It’s great to be able to participate in the #nf10for10 movement. I’ve enjoyed reading others’ posts, and I’m excited to add mine. These books are essential in my fourth grade classroom, whether as recommendations for students or as texts for lessons.
Bad News for Outlaws by Vaunda Micheaux Nelson – This is a fantastic nonfiction biography about someone you haven’t heard of. Consider using it in a lesson about headings or main idea.
Biggest, Strongest, Fastest by Steve Jenkins – Visualizing in nonfiction is so much different than in fiction. Use this book to teach how nonfiction authors help readers visualize through comparisons.
Smile by Raina Telgemeier – This book won the Young Hoosier Book Award, my state’s student-chosen literature award. It is never on the shelf.
14 Cows for America – by Carmen Agra Deedy – Amazing artwork accompanies an amazing story. It’s perfect for teaching making connections, especially if you pair it with another text about 9/11.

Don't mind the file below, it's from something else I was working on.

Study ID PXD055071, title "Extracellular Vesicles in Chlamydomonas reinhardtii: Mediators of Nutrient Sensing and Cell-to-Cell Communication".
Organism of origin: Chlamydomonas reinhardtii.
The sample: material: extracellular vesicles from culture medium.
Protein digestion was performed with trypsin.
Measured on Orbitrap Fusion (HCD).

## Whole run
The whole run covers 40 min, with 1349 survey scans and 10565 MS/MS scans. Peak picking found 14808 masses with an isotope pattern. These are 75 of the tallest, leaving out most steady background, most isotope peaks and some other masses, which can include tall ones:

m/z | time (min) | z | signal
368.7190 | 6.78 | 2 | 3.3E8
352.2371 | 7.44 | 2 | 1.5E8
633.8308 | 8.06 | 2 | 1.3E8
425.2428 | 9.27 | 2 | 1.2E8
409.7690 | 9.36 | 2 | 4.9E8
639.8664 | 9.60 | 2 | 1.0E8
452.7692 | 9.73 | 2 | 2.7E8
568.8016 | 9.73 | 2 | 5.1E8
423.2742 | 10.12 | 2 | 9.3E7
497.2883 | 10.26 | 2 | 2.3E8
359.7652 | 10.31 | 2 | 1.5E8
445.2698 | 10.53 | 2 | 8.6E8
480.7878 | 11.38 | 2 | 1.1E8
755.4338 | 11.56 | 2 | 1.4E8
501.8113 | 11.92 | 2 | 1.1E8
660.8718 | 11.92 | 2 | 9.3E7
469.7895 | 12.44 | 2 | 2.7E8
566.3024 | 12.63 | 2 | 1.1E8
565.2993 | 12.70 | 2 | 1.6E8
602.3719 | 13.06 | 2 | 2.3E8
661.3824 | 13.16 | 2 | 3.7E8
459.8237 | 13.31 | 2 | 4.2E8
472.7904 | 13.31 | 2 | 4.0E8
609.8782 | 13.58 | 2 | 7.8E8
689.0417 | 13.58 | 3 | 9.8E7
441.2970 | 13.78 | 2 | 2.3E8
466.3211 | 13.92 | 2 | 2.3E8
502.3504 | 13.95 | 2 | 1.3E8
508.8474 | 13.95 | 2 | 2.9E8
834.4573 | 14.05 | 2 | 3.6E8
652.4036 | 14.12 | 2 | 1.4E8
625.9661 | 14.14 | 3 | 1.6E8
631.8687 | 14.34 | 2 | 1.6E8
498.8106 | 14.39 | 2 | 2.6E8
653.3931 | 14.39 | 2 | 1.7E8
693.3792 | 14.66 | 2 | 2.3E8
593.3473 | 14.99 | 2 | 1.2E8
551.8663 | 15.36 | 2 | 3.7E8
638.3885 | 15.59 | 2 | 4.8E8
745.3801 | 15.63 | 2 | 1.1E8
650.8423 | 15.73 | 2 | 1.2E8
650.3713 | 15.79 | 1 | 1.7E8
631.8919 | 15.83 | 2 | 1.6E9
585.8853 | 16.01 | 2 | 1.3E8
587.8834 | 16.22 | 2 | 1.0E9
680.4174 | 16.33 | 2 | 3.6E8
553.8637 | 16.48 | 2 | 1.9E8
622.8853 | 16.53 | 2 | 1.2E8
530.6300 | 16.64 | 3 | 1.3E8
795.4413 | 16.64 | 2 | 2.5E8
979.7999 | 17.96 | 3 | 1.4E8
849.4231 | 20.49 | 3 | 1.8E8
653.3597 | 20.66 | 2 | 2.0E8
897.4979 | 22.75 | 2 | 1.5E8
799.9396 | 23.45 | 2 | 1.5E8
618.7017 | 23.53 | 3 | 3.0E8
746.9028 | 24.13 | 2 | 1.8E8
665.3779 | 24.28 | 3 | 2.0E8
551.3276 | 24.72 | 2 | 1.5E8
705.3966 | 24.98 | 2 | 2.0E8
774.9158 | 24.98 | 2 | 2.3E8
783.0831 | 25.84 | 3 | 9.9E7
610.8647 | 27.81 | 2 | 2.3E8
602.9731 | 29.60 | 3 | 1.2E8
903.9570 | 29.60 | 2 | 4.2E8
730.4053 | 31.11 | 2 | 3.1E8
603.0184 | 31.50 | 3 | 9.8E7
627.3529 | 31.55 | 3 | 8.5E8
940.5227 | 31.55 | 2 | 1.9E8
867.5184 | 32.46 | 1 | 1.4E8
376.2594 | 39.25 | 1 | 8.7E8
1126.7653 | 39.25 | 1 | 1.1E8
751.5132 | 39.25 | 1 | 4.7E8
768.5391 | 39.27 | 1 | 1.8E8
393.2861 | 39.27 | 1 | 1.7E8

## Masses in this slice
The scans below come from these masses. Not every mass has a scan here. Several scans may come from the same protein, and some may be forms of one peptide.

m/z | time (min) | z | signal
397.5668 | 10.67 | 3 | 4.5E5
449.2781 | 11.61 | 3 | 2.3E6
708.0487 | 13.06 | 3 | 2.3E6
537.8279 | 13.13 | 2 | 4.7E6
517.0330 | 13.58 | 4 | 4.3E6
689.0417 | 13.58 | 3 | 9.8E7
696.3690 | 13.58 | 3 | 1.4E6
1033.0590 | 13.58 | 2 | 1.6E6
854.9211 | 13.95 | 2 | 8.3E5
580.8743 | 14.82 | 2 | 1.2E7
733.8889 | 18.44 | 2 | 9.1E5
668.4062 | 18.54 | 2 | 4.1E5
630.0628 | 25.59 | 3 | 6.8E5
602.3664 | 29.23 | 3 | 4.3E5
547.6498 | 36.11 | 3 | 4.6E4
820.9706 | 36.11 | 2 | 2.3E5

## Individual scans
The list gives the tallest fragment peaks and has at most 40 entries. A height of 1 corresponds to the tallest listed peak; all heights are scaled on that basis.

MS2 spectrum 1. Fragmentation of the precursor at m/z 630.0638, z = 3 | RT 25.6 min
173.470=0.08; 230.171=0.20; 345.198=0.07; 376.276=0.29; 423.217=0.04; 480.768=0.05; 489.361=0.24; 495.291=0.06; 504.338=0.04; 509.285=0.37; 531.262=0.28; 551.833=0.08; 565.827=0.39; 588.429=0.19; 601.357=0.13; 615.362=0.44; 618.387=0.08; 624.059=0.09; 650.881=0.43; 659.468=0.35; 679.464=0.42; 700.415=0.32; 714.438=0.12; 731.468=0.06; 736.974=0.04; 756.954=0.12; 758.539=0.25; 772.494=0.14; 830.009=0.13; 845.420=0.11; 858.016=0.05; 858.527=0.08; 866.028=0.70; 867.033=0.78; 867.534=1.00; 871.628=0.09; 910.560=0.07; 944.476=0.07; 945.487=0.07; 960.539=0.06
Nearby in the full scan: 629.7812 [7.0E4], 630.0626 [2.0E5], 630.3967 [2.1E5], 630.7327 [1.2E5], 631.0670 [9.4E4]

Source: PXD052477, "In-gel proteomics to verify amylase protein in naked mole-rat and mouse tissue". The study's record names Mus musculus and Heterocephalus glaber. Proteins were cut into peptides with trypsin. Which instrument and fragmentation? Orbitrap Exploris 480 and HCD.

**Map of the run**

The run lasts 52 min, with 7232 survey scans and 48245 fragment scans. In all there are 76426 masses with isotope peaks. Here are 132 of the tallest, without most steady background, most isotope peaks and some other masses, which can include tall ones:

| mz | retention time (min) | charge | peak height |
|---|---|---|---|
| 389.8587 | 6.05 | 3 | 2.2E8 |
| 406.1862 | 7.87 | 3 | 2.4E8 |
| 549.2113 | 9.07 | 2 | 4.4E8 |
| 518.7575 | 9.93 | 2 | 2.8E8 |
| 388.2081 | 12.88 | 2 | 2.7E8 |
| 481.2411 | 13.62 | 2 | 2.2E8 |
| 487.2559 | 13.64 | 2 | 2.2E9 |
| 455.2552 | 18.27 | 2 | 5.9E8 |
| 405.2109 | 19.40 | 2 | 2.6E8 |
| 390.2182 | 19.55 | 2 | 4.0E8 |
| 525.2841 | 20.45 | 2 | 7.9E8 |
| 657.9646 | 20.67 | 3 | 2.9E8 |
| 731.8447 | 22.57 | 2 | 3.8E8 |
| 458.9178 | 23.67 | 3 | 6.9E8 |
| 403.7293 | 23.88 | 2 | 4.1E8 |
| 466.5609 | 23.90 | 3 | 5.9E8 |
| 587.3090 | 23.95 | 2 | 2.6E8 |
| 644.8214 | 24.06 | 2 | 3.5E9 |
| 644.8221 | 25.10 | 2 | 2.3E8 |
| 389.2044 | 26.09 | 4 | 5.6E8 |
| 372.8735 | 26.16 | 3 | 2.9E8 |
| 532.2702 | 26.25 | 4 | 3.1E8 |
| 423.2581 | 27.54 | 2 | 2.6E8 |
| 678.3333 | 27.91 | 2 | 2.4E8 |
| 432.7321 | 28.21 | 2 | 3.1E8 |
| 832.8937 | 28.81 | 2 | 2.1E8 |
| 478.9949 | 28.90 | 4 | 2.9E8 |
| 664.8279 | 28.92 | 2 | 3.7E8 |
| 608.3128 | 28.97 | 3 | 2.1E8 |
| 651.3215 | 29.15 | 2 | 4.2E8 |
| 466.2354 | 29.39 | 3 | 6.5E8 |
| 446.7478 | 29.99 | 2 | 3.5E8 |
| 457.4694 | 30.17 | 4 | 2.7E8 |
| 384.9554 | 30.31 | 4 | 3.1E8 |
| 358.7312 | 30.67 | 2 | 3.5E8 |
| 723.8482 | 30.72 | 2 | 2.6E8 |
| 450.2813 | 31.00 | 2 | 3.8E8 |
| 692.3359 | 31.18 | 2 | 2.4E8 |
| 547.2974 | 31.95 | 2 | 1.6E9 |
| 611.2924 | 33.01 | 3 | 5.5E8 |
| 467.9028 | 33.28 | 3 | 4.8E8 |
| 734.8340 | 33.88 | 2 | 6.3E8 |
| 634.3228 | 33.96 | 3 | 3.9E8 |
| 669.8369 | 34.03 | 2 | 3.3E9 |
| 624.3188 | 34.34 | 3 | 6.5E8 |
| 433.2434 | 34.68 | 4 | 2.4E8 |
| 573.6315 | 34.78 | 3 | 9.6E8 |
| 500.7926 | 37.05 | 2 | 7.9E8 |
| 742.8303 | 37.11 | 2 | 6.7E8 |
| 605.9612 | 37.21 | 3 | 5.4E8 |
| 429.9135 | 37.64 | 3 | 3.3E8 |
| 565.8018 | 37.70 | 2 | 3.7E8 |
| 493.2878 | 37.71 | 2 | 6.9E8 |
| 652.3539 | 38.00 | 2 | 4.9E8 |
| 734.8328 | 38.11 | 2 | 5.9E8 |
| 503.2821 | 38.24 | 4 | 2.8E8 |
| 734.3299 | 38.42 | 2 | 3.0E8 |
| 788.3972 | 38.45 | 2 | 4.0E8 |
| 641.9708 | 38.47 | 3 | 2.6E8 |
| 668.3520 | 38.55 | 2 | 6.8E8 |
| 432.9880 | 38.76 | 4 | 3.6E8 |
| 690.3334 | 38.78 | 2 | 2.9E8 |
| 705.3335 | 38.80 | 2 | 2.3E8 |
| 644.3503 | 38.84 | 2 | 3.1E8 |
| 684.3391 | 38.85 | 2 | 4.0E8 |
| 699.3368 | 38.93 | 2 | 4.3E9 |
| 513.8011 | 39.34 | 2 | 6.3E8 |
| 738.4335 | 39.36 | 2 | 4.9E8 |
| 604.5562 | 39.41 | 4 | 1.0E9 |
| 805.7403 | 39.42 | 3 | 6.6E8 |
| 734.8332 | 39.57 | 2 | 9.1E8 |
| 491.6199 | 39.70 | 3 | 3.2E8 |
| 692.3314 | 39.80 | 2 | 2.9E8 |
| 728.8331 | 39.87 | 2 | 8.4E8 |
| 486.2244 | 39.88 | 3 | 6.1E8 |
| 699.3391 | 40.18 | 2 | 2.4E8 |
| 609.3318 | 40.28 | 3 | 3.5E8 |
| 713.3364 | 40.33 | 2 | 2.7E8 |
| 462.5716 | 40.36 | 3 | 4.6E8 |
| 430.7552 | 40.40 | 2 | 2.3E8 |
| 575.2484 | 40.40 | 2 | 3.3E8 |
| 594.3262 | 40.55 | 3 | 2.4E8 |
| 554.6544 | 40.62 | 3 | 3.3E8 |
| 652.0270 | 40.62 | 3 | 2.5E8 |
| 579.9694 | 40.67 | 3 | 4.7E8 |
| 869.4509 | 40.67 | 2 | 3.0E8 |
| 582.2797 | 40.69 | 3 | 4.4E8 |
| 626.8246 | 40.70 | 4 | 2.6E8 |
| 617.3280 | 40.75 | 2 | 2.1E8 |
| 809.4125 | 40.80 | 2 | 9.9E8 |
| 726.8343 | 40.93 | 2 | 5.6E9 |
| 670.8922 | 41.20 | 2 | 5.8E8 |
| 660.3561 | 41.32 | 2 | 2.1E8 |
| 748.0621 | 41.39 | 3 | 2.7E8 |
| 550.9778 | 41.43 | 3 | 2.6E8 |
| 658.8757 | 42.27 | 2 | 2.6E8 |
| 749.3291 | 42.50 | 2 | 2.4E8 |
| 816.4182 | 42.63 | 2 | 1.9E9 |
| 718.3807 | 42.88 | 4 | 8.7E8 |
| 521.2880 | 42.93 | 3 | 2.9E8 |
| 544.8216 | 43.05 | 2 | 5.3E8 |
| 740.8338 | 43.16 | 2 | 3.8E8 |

Elizabeth Leads the Way – by Tanya Lee Stone – My students are floored to learn that women have had the right to vote for less than 100 years. Use this book to teach almost any reading strategy, especially anything related to character.
Pigs, Pizza, and Poetry – by Jack Prelutsky – Half biography, half instructional book, all hilarious. I time this chapter book read-aloud right before we begin writing some poems of our own.
Worst of Friends – by Suzanne Tripp Jurmain – There is no book better for teaching comparing and contrast than this story of the feud between Thomas Jefferson and John Adams. I will use it for years.
Zombie Makers – by Rebecca Johnson – This book will turn your stomach. This also means it will turn the most distracted student into an attentive listener.
Dark Emperor – by Joyce Sidman – If you have a student who won’t venture outside nonfiction, this is the perfect book. It is a blend of poetry with nonfiction sidebars that those kids will love.
Indiana – by Bettina Ling – As a fourth grade teacher, I need to introduce state history to my students. I was able to get 30 copies of this book, and it is so much more engaging than reading the textbook.
I’m sure there are many books I am leaving off this list. Maybe 10 more in the future? We’ll see…
Practicing for writing tests is counterproductive. It leads to lower scores.
It’s standardized test time in my great state, and that means a writing prompt. Our state gives fourth graders a writing prompt and then asks them to plan, write, revise, and edit three-and-a-half pages in just fifty-five minutes without any input from other readers or an audience. Now, this type of assessment is, of course, silly and fake, but it’s our reality.